The specific format you are selecting is what you have written in the middle part of the name of the file in your view folder (The file we talked about a few lines before 'view.html.php'). If you use a different format like 'rss' your file should be named after it like view.raw.html, get it?.

As told before, you can have other formats than html and Joomla! will not wrap the template on them. You could have a 'pdf' format to deliver your data in pdf format or even an 'ajax' format to deliver ajax responses to the front-end easily. Just construct your URL like:

to make the Joomla! Framework look for, and load, a file named 'myview.ajax.php' located at <site root dir>/components/com_travels/views/myview/ from where you can echo anything you want. It's that easy.

Anyway, to achieve our goal we need some code inside the view.<format>.php file. At the moment we have the file, now we need the class. And fortunately you only have to extend the JView class with your own following the strict rules we said that we should follow. In this case you must build your class by concatenating the component name with the word 'View' and the view name. So our class name will be a camelised <Class name>View<Myview>. If your component class is named 'travels' and your view is named 'detail' (URL ...?option=com_travels&view=detail) your view class name should be:

class TravelsViewDetail extends JView 
function display($tpl=null)
echo 'blah, blah';

Within this class you only have to feed the data you want to display for your component under this specific case. You can do this directly by delivering the [X]HTML code directly (in this case be careful to deactivate the php code interpreter by means of a ?> secuence before issuing your html code and restart it agen by means of <?php before the closing bracket of the display function), or through calls to echo inside php tags, or be more subtle and use a layout (more on this later).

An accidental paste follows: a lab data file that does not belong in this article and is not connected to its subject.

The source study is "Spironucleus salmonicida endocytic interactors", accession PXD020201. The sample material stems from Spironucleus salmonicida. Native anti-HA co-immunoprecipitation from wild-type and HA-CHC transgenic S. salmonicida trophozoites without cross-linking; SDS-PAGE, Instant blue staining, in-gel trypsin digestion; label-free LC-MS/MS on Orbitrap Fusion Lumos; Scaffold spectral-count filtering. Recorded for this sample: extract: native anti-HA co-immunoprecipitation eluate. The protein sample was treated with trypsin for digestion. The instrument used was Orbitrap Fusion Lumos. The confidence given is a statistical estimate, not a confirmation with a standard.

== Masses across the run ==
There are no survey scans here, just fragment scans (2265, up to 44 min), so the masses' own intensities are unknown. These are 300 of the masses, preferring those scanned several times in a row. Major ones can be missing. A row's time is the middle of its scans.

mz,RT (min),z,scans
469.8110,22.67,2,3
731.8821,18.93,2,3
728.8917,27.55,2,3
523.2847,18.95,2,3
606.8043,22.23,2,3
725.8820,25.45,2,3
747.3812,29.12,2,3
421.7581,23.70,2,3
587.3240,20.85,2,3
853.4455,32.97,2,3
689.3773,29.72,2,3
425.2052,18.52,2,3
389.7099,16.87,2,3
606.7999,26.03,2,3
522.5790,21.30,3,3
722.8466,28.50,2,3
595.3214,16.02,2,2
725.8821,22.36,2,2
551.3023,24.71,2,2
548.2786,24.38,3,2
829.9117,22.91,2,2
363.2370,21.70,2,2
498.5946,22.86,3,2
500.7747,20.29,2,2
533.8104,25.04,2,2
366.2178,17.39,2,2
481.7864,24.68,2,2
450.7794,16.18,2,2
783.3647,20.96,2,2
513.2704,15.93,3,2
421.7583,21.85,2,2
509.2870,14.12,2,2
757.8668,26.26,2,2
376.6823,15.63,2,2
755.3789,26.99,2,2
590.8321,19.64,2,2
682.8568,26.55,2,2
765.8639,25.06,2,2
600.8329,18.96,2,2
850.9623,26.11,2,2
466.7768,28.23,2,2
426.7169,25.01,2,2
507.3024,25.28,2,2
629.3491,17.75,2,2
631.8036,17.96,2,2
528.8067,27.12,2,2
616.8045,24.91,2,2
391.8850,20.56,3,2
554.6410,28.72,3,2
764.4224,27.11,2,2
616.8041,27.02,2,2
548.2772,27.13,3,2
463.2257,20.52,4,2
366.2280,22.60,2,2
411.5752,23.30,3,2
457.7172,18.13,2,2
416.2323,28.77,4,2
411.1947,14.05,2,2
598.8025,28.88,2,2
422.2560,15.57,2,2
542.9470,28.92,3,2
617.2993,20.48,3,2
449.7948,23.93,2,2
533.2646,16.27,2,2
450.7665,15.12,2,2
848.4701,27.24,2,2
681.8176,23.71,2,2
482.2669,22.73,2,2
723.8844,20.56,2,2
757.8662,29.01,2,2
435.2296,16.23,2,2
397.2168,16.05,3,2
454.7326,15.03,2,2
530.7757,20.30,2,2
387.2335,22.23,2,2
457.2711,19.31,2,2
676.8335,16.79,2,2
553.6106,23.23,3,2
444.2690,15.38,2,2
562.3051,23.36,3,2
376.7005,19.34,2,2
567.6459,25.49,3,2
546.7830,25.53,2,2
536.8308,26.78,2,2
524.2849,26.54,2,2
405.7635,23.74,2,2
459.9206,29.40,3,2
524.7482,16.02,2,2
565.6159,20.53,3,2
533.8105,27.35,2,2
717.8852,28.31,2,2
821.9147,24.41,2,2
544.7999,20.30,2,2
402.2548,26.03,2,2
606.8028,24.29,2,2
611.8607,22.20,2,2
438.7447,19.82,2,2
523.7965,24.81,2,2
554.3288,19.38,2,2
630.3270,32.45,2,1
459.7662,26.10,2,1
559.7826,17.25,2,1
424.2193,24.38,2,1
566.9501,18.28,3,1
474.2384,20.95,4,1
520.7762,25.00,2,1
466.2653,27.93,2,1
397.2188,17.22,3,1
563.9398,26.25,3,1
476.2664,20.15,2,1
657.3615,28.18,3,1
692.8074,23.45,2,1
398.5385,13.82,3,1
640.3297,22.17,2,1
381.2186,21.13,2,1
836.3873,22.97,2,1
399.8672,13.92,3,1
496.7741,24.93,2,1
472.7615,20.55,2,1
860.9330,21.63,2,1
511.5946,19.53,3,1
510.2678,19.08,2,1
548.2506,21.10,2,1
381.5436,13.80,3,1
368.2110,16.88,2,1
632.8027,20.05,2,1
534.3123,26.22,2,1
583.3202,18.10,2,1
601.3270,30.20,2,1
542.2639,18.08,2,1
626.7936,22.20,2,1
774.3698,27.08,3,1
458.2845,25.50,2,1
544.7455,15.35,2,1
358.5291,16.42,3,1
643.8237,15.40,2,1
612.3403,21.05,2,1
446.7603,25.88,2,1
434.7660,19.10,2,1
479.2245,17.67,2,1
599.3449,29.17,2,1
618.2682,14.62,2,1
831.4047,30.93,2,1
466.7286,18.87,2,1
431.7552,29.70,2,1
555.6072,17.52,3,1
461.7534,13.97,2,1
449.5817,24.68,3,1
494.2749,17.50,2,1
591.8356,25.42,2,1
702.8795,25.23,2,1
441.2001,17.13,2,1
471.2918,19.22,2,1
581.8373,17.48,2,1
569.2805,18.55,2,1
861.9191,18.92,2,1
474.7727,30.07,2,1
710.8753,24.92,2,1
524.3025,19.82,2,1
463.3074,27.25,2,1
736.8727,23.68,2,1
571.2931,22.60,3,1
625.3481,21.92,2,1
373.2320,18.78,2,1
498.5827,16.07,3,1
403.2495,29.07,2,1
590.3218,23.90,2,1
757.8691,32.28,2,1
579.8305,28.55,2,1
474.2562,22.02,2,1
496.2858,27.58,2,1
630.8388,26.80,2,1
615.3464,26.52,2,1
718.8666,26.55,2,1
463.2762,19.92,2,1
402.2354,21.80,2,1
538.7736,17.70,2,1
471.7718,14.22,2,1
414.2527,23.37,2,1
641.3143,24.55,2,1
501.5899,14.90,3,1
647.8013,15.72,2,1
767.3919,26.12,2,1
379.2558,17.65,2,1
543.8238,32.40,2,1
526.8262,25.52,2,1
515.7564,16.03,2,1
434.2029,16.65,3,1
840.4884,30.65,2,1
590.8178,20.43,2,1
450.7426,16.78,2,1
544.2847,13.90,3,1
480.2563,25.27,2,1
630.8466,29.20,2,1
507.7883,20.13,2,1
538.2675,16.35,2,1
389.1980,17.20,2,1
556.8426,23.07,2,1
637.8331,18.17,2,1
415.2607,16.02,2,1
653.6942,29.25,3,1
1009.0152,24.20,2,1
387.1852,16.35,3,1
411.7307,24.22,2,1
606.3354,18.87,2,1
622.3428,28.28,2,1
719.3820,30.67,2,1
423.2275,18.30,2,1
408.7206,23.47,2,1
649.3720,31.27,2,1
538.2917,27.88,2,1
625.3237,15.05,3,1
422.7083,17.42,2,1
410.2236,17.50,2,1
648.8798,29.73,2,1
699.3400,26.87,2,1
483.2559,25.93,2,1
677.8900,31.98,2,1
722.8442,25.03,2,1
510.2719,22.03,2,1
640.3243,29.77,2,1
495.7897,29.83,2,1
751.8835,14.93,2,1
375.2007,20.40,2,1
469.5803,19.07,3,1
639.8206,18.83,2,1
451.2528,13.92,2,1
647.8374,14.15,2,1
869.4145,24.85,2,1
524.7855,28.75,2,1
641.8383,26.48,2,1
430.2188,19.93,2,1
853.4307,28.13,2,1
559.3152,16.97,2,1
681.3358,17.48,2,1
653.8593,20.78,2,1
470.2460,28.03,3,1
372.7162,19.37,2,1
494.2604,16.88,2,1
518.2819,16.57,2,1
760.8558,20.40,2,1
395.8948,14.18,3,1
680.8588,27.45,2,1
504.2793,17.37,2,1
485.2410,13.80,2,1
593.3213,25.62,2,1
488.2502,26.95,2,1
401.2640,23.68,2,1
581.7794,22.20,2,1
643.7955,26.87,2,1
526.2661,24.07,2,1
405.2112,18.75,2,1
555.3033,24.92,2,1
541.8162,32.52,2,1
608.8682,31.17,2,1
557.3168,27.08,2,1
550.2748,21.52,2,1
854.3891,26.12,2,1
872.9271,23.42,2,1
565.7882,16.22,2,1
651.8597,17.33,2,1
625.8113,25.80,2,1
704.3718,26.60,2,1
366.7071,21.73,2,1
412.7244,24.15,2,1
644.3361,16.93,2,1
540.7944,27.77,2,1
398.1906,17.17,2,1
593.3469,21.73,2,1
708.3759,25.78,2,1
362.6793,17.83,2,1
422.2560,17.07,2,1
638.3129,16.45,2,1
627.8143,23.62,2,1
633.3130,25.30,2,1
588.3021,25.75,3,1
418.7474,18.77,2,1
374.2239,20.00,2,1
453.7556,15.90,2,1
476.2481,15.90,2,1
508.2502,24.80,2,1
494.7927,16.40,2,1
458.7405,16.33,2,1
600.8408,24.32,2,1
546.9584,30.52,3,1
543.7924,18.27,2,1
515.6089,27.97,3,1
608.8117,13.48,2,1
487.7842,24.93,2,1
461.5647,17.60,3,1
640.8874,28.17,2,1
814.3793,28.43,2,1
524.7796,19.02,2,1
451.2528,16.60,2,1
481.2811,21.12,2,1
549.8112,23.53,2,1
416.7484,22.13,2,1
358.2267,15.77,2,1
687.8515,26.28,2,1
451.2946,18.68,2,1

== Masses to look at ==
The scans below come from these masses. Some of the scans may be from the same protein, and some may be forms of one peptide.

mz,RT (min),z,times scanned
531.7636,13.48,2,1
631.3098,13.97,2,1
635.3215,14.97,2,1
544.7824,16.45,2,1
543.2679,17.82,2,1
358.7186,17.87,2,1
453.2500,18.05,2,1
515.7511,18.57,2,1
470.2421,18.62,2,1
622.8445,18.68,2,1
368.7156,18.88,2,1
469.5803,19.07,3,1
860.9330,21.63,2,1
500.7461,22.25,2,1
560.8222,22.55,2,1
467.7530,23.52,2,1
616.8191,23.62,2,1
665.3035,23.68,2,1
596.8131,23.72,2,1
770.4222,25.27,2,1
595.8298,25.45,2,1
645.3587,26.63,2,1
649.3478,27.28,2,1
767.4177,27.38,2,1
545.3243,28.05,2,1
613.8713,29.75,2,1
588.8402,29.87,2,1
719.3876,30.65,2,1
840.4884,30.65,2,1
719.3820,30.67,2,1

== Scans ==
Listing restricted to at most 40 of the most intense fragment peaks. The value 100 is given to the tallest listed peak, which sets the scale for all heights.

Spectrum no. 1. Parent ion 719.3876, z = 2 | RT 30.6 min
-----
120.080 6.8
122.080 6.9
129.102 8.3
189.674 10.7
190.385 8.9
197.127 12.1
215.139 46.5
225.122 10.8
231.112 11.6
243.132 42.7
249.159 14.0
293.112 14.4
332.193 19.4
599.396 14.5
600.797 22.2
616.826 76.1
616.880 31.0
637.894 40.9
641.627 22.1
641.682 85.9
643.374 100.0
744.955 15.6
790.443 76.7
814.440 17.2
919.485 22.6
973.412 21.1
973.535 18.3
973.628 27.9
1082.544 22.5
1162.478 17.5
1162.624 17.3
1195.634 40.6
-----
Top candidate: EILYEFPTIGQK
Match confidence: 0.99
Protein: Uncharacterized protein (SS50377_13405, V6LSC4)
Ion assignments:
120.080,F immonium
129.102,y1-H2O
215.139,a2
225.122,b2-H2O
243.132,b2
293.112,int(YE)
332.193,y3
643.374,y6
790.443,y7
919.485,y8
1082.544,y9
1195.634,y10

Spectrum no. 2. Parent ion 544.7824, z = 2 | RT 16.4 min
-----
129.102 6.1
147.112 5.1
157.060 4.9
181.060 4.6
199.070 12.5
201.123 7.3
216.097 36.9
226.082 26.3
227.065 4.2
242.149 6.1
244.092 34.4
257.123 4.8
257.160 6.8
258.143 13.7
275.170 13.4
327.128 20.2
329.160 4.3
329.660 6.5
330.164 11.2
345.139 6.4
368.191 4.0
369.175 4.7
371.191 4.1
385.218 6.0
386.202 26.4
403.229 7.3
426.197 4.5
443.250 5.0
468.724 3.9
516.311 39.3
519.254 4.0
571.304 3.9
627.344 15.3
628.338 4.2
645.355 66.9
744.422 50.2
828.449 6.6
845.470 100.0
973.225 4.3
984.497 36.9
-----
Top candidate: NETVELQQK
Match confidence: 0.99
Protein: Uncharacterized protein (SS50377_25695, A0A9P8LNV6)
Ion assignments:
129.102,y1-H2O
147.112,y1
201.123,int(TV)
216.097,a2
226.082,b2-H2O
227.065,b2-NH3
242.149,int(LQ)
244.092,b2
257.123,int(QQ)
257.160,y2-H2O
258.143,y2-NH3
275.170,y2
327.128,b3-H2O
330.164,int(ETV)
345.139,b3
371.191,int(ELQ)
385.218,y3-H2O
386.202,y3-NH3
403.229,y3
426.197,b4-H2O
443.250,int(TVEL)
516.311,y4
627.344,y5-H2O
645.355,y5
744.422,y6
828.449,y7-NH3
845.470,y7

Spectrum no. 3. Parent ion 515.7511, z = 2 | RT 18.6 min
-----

Can you have other functions besides 'display' in your view class? I don't know. This is something that the gurus must respond. Where does the display function come from? Again, I don't know. Hope that someone else can help here.


But we can go a step further. Up to this point we have a distributed framework that dissects our request in such a way that allow us to create small and very specific files to react only to specific types of requests. In this way the files that we must process can be very small and adjusted to the situation we are treating, speeding up the global response time of the system by not loading lots of code that will not ever be used with this kind of requests (as in Joomla! 1.x).

Having reached this point we can dissect a bit more and have another layer of detail: the final layout for the data we deliver.

A layout is a way to give format to the data for the active view. The same data set can be delivered under different visual aspects so that the same preparation code (inside the display function of your view class) can present the same data in different ways simply using different files. You 'inject' the view data in the layout template and use the template code to visually format it before reverting to the user (think about column distribution, data ordering and sorting, their position inthe screen and thinks alike).